Not sure whether you are socially awkward? Here are 9 signs that you could be socially inept: 

Sign 1. You Avoid Social Interactions

One of the main signs of being socially awkward is that you avoid social interactions because you: 

  • Are nervous or anxious when meeting and talking to people, whether you are meeting them for the first time or you already know them 
  • Feel insecure and worried about how this interaction will go when all previous ones didn’t turn out so great 
  • Just don’t get other people because you misunderstand their body language, needs, and personal boundaries, and so you either stay shy and quiet or become too pushy and make others feel uncomfortable 
  • Struggle to connect and communicate clearly
  • And a few other reasons

I get it. I used to walk the opposite direction in grocery stores and wherever else I was just to avoid interacting with people and get away from them (and still do – sometimes). 

Do you wish for the elevator doors to close faster so your coworker can’t get in for the ride up or down? Do you take the stairs when you spot your neighbor in the elevator? Do you say no to social events so you don’t have to do the whole meet and greet thing? 

Then you are avoiding people because even just the thought that you have to engage is nerve-wracking. And as a result, you appear to be rude, standoffish, awkward, and unapproachable, making others avoid you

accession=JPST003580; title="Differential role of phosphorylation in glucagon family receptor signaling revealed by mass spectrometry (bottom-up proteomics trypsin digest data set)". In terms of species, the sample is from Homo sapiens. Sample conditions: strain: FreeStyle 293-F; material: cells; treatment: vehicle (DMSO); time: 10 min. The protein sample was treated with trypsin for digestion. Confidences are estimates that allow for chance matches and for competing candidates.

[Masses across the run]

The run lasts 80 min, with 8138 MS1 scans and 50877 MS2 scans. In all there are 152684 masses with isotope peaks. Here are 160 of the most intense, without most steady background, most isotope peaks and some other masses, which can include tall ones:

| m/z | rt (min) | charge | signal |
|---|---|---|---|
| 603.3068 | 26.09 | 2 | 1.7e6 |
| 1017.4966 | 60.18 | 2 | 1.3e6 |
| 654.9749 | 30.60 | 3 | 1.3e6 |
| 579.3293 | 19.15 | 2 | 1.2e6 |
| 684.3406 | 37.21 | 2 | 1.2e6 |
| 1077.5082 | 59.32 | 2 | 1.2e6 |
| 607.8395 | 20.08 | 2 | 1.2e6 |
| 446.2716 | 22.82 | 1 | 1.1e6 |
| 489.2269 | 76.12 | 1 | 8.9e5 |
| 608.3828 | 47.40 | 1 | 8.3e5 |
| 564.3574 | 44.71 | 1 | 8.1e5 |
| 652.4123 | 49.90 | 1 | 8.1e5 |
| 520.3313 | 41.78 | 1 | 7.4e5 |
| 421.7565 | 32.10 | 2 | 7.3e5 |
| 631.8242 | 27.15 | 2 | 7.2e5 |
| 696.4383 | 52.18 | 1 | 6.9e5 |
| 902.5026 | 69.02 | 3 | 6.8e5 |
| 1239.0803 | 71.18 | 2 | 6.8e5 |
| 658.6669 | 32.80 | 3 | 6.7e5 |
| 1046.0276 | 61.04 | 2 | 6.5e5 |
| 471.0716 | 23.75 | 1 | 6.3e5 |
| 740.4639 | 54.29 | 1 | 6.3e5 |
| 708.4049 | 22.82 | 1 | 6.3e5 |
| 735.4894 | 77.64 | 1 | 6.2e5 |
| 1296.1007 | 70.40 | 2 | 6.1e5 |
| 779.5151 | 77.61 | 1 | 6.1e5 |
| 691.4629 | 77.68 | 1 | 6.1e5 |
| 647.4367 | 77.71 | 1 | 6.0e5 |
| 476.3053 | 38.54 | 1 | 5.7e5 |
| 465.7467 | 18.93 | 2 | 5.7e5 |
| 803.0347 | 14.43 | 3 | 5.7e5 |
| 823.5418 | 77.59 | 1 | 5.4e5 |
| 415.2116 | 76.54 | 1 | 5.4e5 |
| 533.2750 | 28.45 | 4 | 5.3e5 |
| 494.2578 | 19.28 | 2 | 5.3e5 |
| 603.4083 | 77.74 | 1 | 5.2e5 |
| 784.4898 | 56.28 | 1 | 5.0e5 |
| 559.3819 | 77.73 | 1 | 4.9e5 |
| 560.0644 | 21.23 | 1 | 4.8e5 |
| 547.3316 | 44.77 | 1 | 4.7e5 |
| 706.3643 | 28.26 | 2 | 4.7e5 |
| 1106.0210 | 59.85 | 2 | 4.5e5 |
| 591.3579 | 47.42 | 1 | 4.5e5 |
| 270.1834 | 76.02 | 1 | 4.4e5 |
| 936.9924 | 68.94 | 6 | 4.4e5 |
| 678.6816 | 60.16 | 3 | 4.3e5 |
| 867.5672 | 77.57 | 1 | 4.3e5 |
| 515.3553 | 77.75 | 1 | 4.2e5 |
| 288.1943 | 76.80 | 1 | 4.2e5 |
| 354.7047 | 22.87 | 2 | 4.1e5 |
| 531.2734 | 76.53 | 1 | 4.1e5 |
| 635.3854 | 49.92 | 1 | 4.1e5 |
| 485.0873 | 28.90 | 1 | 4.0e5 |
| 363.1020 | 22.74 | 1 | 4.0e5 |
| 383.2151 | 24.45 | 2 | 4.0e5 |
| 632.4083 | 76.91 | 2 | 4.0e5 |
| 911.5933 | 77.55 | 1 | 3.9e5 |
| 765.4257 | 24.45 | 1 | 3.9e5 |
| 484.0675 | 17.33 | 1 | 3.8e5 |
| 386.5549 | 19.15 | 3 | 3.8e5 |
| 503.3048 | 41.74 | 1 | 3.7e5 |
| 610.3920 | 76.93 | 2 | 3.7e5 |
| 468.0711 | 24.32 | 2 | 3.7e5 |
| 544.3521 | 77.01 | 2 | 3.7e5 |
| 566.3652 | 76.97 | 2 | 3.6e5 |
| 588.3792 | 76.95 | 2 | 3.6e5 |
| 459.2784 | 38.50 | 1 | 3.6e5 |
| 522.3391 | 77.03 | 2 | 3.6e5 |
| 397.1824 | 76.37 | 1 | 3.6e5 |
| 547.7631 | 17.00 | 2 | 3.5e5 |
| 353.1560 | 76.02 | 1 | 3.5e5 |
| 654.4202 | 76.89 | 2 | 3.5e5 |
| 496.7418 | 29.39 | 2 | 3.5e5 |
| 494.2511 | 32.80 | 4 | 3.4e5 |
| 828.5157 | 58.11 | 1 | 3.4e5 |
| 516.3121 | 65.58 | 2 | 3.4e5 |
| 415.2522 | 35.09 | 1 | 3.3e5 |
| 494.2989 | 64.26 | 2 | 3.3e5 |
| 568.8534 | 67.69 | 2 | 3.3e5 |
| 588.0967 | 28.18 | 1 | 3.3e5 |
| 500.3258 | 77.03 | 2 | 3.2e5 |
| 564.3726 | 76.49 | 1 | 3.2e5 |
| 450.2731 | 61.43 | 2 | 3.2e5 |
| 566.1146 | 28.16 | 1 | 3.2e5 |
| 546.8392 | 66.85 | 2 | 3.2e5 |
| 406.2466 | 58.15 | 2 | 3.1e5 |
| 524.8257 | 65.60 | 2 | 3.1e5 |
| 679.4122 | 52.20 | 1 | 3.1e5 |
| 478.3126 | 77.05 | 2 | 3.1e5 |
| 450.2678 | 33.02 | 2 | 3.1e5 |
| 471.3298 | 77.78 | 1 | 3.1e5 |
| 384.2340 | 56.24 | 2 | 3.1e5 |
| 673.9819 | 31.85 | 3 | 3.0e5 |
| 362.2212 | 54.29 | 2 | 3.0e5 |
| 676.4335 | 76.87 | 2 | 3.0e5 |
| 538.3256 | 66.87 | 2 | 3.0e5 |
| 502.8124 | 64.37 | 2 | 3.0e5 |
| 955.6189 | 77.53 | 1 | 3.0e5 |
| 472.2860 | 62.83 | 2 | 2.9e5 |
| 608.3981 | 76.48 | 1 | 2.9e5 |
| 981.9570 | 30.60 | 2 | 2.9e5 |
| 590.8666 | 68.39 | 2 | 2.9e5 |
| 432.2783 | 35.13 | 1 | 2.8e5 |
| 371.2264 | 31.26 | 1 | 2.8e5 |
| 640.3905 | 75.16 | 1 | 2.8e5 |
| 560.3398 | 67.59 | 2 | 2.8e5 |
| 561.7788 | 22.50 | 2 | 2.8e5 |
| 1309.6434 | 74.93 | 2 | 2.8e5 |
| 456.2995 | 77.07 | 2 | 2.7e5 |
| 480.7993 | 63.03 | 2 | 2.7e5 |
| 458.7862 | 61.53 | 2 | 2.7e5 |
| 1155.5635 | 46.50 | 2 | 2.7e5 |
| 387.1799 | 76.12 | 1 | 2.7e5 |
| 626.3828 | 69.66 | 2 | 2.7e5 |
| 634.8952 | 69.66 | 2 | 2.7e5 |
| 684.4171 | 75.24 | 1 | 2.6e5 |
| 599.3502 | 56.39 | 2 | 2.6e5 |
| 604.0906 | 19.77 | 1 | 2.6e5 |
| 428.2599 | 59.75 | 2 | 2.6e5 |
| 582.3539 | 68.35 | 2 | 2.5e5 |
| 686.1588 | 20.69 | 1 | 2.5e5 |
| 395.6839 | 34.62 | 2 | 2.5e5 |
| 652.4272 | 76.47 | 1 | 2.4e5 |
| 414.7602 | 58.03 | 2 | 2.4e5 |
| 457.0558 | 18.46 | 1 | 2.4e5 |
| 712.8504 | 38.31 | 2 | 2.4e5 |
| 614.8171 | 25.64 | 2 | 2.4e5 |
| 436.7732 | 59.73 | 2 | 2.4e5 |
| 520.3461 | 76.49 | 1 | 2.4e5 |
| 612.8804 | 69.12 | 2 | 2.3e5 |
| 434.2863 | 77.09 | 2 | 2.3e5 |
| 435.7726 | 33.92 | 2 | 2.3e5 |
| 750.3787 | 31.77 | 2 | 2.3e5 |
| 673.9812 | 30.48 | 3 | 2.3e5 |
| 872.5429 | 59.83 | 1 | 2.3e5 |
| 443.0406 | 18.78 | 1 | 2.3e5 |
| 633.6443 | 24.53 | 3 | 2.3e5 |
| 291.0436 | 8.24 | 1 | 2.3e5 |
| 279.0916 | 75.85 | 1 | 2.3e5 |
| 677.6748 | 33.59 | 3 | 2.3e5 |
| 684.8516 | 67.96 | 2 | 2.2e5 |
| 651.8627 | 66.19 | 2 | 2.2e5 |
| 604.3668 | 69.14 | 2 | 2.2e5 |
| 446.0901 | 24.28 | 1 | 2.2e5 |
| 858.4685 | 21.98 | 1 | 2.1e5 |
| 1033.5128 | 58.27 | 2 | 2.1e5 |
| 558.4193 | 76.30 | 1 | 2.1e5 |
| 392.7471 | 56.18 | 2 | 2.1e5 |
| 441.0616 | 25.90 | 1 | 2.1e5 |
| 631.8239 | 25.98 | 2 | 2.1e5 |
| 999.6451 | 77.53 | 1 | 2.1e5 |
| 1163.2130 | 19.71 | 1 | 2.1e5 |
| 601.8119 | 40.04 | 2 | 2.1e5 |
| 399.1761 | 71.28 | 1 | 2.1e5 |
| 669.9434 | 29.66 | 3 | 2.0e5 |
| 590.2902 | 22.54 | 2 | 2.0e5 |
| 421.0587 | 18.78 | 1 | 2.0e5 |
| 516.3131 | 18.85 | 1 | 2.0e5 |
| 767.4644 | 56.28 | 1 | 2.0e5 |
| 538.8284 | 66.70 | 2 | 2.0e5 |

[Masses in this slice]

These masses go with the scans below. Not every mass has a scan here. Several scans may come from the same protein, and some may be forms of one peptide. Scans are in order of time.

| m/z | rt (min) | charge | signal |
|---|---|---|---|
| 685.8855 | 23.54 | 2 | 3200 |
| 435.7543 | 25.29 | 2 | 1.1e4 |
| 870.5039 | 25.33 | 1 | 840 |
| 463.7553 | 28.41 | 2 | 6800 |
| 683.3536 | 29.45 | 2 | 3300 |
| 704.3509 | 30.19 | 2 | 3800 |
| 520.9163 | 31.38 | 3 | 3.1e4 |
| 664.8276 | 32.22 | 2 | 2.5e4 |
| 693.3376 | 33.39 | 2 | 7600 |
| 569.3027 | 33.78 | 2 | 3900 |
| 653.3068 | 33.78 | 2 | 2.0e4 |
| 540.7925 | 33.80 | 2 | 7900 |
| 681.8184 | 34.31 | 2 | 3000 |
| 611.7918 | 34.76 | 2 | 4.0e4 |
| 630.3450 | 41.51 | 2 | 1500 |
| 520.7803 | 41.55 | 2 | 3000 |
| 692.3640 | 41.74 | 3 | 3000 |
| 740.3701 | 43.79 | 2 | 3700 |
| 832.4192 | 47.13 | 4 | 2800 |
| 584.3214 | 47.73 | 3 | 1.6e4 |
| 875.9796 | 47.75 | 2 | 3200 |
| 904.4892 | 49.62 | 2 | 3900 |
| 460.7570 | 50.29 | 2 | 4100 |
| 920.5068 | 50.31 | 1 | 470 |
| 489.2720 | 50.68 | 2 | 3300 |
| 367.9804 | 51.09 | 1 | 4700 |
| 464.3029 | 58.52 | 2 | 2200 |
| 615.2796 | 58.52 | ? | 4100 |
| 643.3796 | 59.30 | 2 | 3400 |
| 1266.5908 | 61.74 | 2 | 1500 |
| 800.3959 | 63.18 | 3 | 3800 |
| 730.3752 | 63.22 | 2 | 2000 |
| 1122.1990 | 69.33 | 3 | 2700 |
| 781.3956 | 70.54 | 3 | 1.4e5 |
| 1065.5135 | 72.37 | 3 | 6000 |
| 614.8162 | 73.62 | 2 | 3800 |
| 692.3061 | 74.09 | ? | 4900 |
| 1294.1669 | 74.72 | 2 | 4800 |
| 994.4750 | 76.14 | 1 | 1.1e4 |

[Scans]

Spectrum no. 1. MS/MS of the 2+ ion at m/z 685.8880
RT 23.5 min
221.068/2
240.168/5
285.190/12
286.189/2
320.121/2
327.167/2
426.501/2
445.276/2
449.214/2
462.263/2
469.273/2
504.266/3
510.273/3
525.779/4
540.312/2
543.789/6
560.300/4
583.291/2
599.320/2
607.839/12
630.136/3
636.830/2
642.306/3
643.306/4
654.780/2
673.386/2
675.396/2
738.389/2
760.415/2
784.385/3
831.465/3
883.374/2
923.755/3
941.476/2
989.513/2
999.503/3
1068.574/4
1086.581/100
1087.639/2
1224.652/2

Sign 2. Conversations with Others Are Often Cut Short

When you do try to connect and engage with people, you may find that conversations are cut short. The people you are talking to (or trying to talk to) will quickly move on or find some excuse to exit the convo. 

They may say something like, “Oh, I just spotted my boss. I better go say hi before I’m fired,” “I’m thirsty. I need a drink – like right now!” and “Oh, that’s interesting. Uhm, would you please excuse me for a moment?” (And then they never return). 

Any of this sound familiar

I bet it does. 

People cut off the conversation and move away from you because they feel uncomfortable. You struggle to carry on with the small talk, you’ve said or acted inappropriately, or you just stand there quiet like a mouse.

Sign 3. You Are Often Excluded 

If you are socially awkward, you may find that you are often excluded. People don’t just avoid talking to you, but they also avoid working with you